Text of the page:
While a few students were startled by the change, most did not find it very inconvenient. “Honestly, I didn’t take much notice,” said Sam Naser (10, MST). “I don’t really consciously think about helping the environment, but these plates weren’t really any worse.”
The Gay-Straight-Transgender Alliance continues to meet administrative resistance to their latest project.
Last year under club president Kelsey McKim, the club created rainbow-decorated triangles supporting LGBT students. The club meant to request that teachers put them in their rooms in order to show support, but it never happened due to time constraints.
The triangles read: “This is a safe space for all students, including those who identify as lesbian, gay, bisexual, or transgender, or any other sexual orientation or gender identity. Hate and discrimination will not be tolerated.”
This year, the club’s co-presidents, Zoe Schaver (12) and Maura Hayse (11), sent a letter to Principal Wooldridge explaining their project and included one of the triangles. “We wanted to inform him as a courtesy, because we were going to have teachers put these up in their classes and we thought that he should know,” said Schaver.
Wooldridge took issue with the triangles because there are rules in place which should make the whole school a safe place, and he thought the triangles implied that this was not the case.
“While it is true that there are rules in place to protect LGBT students, they are often specifically targeted for bullying, and the triangles are a message of support,” said Schaver.
Wooldridge then explained to them that, because of his impending retirement, he felt that this was too big a decision for him to make about the school himself. He requested that GSTA take their idea and present it to the SBDM council to gain their approval.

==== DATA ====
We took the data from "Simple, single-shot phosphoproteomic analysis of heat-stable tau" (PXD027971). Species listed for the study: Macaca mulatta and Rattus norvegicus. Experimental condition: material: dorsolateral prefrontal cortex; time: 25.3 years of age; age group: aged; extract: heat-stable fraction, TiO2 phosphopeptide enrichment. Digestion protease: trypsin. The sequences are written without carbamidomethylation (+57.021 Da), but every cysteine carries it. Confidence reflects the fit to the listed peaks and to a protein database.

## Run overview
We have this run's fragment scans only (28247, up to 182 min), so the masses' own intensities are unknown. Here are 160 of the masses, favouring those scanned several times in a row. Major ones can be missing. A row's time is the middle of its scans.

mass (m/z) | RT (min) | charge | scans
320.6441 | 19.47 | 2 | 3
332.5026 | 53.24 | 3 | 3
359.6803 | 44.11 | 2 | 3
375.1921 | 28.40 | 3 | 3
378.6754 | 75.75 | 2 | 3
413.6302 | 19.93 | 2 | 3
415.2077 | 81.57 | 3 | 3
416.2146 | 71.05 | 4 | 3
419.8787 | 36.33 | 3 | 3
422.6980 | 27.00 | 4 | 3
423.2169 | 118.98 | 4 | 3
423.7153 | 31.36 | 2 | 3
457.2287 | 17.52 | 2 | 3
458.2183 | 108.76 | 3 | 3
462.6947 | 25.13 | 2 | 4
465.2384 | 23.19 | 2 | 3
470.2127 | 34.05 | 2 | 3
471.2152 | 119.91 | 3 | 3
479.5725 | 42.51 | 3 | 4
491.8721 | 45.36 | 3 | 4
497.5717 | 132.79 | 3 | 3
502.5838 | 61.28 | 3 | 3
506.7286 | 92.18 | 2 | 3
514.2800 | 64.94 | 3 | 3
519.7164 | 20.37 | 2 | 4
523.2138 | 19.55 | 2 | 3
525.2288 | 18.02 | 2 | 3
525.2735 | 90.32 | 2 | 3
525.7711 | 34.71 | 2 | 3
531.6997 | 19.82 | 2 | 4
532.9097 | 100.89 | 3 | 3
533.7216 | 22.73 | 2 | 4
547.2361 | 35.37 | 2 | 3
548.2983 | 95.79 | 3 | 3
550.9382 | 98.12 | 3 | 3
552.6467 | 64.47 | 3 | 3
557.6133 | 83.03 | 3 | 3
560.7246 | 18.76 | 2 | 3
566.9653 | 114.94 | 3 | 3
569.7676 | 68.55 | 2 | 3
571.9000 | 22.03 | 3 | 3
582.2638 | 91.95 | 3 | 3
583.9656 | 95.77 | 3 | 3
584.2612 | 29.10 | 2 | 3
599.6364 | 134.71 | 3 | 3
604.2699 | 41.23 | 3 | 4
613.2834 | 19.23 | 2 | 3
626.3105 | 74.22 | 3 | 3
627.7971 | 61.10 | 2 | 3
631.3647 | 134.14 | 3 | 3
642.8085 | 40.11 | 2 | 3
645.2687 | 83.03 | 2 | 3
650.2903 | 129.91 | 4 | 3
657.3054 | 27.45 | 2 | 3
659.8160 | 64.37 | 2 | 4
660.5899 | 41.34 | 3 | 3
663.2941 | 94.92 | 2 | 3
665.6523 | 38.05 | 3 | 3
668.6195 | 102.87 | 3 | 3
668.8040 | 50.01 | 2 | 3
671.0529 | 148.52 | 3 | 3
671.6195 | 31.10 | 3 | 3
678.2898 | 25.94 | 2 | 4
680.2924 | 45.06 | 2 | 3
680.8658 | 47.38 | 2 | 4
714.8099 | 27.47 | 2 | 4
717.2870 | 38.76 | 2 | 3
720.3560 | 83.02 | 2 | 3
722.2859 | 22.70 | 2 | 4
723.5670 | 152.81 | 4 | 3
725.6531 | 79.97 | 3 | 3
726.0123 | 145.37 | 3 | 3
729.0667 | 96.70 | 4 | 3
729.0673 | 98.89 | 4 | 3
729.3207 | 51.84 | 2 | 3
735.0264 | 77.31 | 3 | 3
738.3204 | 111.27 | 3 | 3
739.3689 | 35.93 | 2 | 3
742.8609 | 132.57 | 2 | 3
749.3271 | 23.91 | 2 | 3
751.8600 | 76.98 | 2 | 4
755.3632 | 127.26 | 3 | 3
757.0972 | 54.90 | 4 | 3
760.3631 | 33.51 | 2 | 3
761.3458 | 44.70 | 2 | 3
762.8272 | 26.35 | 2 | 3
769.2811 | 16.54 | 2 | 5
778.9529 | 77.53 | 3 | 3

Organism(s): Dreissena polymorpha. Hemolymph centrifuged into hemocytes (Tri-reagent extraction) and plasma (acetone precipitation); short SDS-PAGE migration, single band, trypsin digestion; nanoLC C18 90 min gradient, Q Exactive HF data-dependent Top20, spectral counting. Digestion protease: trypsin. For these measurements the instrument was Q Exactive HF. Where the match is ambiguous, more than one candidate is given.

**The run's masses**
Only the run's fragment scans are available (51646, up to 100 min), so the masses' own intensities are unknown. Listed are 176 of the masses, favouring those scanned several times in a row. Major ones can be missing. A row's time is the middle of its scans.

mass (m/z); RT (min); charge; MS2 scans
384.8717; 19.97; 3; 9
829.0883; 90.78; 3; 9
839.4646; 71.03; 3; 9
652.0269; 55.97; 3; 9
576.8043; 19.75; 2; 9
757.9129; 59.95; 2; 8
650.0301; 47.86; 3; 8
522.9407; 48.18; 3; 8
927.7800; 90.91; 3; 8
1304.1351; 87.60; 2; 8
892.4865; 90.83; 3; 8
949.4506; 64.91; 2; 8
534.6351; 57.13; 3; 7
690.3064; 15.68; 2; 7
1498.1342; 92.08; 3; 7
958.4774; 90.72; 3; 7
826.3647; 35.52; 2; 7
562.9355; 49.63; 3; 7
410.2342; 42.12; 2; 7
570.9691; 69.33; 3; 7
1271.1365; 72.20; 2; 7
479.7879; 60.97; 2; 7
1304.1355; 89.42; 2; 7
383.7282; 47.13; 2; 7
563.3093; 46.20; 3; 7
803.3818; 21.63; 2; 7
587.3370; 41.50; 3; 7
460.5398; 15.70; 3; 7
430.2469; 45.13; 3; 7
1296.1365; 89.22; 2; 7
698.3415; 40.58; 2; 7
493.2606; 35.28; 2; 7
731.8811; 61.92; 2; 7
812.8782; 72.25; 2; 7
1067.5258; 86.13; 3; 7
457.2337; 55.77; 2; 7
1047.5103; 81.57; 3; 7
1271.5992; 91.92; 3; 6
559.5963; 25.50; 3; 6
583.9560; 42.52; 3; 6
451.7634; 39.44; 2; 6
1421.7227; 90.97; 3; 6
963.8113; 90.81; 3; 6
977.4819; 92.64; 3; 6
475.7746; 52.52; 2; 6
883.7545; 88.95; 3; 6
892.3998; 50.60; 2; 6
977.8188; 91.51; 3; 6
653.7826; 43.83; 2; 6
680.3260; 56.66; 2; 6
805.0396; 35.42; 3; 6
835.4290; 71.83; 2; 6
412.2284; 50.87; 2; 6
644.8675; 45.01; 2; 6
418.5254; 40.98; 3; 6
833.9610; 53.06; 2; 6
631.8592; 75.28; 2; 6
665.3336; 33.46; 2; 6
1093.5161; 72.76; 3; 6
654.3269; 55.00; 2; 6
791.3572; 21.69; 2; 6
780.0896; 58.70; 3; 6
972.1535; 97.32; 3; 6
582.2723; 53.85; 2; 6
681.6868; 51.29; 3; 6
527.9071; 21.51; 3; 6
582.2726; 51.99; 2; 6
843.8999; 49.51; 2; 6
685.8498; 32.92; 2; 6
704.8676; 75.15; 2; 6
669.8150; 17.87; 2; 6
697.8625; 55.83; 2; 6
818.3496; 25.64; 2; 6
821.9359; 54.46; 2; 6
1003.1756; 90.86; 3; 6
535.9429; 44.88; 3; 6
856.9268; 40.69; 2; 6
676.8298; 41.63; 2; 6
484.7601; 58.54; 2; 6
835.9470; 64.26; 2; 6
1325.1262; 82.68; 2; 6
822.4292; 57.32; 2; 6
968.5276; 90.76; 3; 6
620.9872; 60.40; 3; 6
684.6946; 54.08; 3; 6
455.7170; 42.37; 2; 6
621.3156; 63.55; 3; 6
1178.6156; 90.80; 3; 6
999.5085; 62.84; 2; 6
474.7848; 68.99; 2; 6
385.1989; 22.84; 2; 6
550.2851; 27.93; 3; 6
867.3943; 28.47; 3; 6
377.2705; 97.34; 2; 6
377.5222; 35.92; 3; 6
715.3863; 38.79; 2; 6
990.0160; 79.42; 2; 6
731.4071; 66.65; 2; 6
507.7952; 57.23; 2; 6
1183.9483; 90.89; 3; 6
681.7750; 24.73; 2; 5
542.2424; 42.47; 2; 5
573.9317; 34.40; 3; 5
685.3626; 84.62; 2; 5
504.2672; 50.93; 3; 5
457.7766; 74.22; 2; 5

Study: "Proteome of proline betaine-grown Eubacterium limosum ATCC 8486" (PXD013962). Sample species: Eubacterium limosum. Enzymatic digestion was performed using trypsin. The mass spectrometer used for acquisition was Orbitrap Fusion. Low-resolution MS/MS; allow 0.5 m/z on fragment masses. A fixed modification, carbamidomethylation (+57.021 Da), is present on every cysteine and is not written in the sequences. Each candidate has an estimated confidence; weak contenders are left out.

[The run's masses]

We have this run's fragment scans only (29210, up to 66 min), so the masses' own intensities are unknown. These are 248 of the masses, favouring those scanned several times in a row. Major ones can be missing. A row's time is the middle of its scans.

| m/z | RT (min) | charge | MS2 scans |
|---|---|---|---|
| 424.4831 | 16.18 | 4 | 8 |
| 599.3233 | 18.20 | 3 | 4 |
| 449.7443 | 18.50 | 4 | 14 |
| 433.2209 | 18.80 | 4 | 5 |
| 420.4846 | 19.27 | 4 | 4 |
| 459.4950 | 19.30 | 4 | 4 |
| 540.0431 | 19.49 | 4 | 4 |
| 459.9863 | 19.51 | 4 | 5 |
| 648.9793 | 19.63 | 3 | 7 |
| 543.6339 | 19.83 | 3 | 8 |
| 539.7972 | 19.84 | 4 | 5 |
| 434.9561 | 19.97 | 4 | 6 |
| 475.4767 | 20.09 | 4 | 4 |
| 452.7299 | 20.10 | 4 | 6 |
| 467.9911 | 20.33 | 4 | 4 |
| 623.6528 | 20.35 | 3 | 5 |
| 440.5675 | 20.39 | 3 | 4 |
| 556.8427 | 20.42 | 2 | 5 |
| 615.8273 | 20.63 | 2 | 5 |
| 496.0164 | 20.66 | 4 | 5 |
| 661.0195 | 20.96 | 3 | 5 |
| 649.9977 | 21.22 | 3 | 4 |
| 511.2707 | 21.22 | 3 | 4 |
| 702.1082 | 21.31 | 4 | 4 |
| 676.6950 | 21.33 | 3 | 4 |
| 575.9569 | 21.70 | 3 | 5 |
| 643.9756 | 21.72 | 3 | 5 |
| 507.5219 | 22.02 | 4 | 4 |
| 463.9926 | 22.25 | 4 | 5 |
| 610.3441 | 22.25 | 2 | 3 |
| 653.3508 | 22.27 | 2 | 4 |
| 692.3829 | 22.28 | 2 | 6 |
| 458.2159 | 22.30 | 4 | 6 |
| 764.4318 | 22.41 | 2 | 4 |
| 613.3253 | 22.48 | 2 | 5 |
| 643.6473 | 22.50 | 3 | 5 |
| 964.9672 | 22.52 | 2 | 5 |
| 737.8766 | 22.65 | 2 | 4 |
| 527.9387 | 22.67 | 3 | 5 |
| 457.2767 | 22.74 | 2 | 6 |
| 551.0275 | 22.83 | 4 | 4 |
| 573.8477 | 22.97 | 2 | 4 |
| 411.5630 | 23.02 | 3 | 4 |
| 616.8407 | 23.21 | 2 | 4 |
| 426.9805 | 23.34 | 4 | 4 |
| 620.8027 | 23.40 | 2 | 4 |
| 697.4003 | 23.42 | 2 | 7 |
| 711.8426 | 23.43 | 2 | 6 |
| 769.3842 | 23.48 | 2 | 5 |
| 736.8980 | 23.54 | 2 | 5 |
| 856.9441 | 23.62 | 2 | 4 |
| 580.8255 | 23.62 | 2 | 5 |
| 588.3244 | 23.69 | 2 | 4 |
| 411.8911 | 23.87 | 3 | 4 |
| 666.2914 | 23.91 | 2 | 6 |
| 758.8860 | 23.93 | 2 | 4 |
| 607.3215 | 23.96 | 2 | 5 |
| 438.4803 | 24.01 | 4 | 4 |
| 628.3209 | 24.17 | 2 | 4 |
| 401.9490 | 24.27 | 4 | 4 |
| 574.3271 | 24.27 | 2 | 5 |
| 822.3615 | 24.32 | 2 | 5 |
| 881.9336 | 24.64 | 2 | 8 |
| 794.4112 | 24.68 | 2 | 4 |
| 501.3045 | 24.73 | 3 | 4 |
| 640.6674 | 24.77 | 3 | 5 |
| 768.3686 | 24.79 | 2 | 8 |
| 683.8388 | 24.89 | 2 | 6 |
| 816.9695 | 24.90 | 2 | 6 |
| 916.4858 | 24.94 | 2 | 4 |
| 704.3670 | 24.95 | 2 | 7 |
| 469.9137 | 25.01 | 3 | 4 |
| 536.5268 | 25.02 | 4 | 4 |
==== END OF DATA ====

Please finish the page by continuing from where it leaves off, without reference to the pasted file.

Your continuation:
Schaver presented the idea during the council meeting on May 1. The council, including teacher representative Tim Holman, agreed that while the triangles were a good idea, they were not in the council’s jurisdiction.
“The SBDM basically told us that they were fine, just so long as we got the permission from individual teachers,” said Schaver.
However, once the club started to ask teachers to display the symbol, Wooldridge asked Schaver and Hayes to stop distributing the triangles.
According to Schaver, Wooldridge had spoken to the Assistant District Superintendent after their previous meeting. The two of them had decided that the triangles should not be put up until every teacher gets sensitivity training on how to deal with LGBT issues. They were worried that the triangles would be interpreted to mean that students who were dealing with LGBT problems could go to the teacher who displayed the triangle for help, and proper help could not be offered until teachers were educated on the subject.
However, due to the fact that Wooldridge will not be principal next year, he cannot authorize the training for any current teachers. Thus, the triangle project has been pushed back again to be dealt with next year by a new principal.
duPont Manual seniors embark on a mission to build a house for Habitat for Humanity as their senior project. After 10 months of planning, “Project Build” was “Manual” labor of love.